The blue shark is a long and slender, with a dark blue back, bright blue sides and a white belly. Blue sharks can reach over three meters in length and feed in open water on fish, squid, smaller sharks and even sea birds. Typically, blue sharks occur in large aggregations which are often size and sex segregated. The blue sharks is viviparous, with females giving birth to large litters of 25 to over 100 ‘pups’, with an average of 35.
The blue shark is a long-distance migrant that is present in Irish waters usually from June to October, when it is taken by recreational anglers on a catch-and-release basis. The blue shark is one of Ireland’s largest and most valuable marine sport fishes.
The conservation status of the blue shark is listed as near threatened on the Irish Red List for cartilaginous fish and by the IUCN Red List. Although not widely targeted by commercial fisheries, blue shark are a major bycatch of fisheries for tuna and billfish.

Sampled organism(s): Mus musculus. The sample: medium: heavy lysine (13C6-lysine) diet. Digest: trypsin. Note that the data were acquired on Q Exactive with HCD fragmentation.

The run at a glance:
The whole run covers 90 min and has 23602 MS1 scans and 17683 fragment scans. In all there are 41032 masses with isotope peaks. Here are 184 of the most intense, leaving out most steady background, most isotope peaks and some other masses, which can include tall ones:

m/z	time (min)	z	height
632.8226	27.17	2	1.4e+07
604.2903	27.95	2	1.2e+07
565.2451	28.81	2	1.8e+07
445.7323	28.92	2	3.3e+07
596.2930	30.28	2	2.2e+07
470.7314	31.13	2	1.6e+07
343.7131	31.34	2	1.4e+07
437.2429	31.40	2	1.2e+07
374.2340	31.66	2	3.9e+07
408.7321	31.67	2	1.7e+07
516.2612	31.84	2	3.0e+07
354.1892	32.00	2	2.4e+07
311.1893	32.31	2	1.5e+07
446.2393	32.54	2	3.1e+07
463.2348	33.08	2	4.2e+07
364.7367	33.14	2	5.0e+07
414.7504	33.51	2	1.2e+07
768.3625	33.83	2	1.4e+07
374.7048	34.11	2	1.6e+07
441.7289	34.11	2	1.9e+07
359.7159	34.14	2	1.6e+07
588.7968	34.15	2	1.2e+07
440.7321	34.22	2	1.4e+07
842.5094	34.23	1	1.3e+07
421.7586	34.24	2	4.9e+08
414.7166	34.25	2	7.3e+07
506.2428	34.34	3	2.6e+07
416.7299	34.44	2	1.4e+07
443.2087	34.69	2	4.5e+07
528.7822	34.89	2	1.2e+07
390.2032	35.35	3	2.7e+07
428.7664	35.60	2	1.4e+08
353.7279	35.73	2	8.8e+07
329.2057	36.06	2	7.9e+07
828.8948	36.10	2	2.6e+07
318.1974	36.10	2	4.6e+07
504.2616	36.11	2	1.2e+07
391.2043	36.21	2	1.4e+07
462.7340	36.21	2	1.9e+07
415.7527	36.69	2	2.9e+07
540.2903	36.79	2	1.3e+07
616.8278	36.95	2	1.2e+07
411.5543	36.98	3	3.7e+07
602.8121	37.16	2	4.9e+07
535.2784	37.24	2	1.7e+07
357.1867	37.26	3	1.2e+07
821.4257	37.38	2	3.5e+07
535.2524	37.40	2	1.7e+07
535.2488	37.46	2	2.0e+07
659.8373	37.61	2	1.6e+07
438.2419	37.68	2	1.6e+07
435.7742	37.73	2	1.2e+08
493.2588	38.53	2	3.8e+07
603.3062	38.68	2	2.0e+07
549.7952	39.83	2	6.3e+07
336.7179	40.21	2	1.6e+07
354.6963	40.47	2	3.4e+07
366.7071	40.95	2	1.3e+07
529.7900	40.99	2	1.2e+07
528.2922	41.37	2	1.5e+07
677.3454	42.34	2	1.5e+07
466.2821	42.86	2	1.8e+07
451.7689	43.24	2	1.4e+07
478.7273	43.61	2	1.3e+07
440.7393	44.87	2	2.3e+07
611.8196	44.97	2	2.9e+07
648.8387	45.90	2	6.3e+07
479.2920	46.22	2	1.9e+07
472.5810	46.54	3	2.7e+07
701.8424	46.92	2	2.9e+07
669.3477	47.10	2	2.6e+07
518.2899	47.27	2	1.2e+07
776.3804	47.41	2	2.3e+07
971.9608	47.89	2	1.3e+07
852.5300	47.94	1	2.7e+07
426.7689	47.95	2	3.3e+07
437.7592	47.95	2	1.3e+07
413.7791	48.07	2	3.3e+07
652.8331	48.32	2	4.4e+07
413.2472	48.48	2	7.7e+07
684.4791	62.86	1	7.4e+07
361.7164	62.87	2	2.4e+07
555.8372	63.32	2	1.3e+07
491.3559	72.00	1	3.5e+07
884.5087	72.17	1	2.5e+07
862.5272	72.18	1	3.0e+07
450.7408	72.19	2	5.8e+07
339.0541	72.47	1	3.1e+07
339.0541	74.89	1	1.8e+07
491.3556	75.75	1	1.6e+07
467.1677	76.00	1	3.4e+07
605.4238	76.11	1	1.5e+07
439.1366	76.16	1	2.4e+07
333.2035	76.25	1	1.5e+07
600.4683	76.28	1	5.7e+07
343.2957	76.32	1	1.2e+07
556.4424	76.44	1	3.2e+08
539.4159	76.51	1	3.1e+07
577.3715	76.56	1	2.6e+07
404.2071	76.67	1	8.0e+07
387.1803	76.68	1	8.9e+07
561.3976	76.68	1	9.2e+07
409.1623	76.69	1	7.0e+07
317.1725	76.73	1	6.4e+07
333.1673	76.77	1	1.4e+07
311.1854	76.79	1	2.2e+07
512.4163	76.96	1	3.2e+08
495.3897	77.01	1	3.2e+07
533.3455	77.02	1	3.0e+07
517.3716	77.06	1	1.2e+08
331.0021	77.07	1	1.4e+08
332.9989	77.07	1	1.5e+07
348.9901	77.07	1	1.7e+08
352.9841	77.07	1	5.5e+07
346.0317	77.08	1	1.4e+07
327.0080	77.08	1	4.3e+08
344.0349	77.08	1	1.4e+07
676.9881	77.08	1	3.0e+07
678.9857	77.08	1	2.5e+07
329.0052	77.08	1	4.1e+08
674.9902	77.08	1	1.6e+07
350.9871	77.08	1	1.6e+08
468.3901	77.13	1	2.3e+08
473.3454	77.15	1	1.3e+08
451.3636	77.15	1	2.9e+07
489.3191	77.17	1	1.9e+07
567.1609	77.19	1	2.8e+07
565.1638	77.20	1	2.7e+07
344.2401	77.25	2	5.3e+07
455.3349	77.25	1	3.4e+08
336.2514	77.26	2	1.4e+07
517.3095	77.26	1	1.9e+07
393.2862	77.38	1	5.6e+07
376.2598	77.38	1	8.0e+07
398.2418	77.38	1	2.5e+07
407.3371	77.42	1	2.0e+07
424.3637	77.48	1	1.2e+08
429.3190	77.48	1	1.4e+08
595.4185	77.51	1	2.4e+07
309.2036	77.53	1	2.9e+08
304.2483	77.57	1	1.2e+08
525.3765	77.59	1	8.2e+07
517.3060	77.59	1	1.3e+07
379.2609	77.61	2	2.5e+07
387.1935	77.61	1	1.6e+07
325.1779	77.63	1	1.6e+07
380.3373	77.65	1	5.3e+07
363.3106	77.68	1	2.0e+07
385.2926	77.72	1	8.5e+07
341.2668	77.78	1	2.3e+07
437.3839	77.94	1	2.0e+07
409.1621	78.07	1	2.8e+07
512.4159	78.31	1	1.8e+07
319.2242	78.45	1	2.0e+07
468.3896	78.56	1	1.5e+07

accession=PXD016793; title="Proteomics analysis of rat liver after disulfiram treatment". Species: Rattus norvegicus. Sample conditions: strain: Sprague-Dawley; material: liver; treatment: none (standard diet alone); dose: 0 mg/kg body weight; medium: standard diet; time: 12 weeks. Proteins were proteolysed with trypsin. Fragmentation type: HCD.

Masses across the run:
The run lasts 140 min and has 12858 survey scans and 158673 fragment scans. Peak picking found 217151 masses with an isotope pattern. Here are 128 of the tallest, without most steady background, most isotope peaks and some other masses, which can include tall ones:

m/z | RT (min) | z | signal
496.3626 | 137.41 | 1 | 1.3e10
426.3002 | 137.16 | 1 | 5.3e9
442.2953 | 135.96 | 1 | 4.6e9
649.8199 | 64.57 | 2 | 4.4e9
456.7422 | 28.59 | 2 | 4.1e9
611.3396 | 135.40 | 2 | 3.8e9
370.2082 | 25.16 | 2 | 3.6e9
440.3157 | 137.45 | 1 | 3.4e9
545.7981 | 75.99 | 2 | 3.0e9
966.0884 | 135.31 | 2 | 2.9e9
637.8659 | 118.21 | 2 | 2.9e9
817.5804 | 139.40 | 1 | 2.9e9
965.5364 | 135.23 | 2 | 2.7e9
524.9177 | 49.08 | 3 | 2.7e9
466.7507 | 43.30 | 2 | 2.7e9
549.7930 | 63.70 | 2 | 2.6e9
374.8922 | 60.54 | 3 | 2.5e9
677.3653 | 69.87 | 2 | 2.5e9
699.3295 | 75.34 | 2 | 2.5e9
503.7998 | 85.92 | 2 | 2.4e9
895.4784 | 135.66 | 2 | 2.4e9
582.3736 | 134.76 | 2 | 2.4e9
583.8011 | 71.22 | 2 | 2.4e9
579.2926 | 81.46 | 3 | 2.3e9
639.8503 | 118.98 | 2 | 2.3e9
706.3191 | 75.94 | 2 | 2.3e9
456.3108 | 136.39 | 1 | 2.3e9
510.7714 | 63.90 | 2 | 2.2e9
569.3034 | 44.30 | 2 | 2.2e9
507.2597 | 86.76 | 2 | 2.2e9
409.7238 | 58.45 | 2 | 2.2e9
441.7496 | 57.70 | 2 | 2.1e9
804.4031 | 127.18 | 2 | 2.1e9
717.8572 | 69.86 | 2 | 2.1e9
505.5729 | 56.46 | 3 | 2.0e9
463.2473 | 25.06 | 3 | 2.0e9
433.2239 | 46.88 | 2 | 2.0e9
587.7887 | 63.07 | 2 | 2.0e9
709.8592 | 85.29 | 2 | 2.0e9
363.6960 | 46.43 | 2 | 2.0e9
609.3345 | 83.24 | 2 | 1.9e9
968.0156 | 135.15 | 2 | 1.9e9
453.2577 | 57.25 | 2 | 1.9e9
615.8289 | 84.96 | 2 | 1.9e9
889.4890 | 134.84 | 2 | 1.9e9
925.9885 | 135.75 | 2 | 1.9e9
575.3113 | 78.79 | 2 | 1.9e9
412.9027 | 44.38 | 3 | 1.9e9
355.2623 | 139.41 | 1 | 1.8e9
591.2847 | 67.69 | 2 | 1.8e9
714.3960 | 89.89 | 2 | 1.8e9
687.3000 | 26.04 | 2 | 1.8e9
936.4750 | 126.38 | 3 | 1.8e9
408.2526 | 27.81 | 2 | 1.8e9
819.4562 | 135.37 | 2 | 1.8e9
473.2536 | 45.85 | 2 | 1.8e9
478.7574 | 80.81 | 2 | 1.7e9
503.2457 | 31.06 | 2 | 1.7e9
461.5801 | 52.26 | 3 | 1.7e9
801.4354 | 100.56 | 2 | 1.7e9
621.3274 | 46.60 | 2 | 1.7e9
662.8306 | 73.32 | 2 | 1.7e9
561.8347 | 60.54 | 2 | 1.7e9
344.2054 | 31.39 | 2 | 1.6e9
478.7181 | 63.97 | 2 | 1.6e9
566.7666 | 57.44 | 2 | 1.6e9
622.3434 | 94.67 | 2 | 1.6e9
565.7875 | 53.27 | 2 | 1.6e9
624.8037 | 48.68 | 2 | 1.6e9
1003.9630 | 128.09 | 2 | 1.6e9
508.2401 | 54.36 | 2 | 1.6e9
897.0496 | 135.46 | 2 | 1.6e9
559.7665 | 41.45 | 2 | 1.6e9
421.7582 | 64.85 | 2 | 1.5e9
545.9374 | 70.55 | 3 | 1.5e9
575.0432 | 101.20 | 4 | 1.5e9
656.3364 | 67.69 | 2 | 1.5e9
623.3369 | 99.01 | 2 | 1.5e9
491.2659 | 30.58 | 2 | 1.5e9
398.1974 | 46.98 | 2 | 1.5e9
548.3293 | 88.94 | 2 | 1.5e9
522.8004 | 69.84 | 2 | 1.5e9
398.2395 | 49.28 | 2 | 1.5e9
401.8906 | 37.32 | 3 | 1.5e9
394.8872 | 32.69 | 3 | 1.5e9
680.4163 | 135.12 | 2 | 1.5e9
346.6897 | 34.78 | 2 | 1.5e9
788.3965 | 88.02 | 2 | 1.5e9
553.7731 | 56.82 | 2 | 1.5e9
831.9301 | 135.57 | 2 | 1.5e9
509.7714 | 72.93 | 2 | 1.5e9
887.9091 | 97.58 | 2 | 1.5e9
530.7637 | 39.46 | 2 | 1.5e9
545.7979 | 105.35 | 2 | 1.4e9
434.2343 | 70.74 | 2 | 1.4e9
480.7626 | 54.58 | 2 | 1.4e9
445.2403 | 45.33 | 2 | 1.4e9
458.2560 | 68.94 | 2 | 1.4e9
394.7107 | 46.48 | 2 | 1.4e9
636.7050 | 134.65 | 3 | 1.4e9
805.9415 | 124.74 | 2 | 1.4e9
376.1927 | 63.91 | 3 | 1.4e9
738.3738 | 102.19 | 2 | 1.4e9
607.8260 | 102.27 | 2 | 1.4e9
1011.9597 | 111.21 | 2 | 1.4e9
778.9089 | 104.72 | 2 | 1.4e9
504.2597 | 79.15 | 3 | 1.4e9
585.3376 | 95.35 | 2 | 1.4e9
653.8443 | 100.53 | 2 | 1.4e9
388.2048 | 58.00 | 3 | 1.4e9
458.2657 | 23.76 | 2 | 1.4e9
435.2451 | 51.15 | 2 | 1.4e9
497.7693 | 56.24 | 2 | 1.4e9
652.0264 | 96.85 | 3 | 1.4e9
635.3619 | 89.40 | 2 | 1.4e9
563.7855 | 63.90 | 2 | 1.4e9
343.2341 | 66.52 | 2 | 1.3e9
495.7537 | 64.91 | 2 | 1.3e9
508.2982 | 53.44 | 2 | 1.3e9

The Marine Sportfish Tagging Programme tagged 19,309 blue sharks between 1970 and 2013 off the coast of Ireland, which accounts for 45% of all tagged fish since the beginning of the programme. Most of the blue sharks tagged off the Irish coast to date were small females up to 220cm in length. The blue shark is a true ocean wanderer: one fish tagged in Irish waters was recaptured only 274 days later off the coast of West Africa after an estimated cruise of 6,840km; another was recaptured 17 years after it was tagged.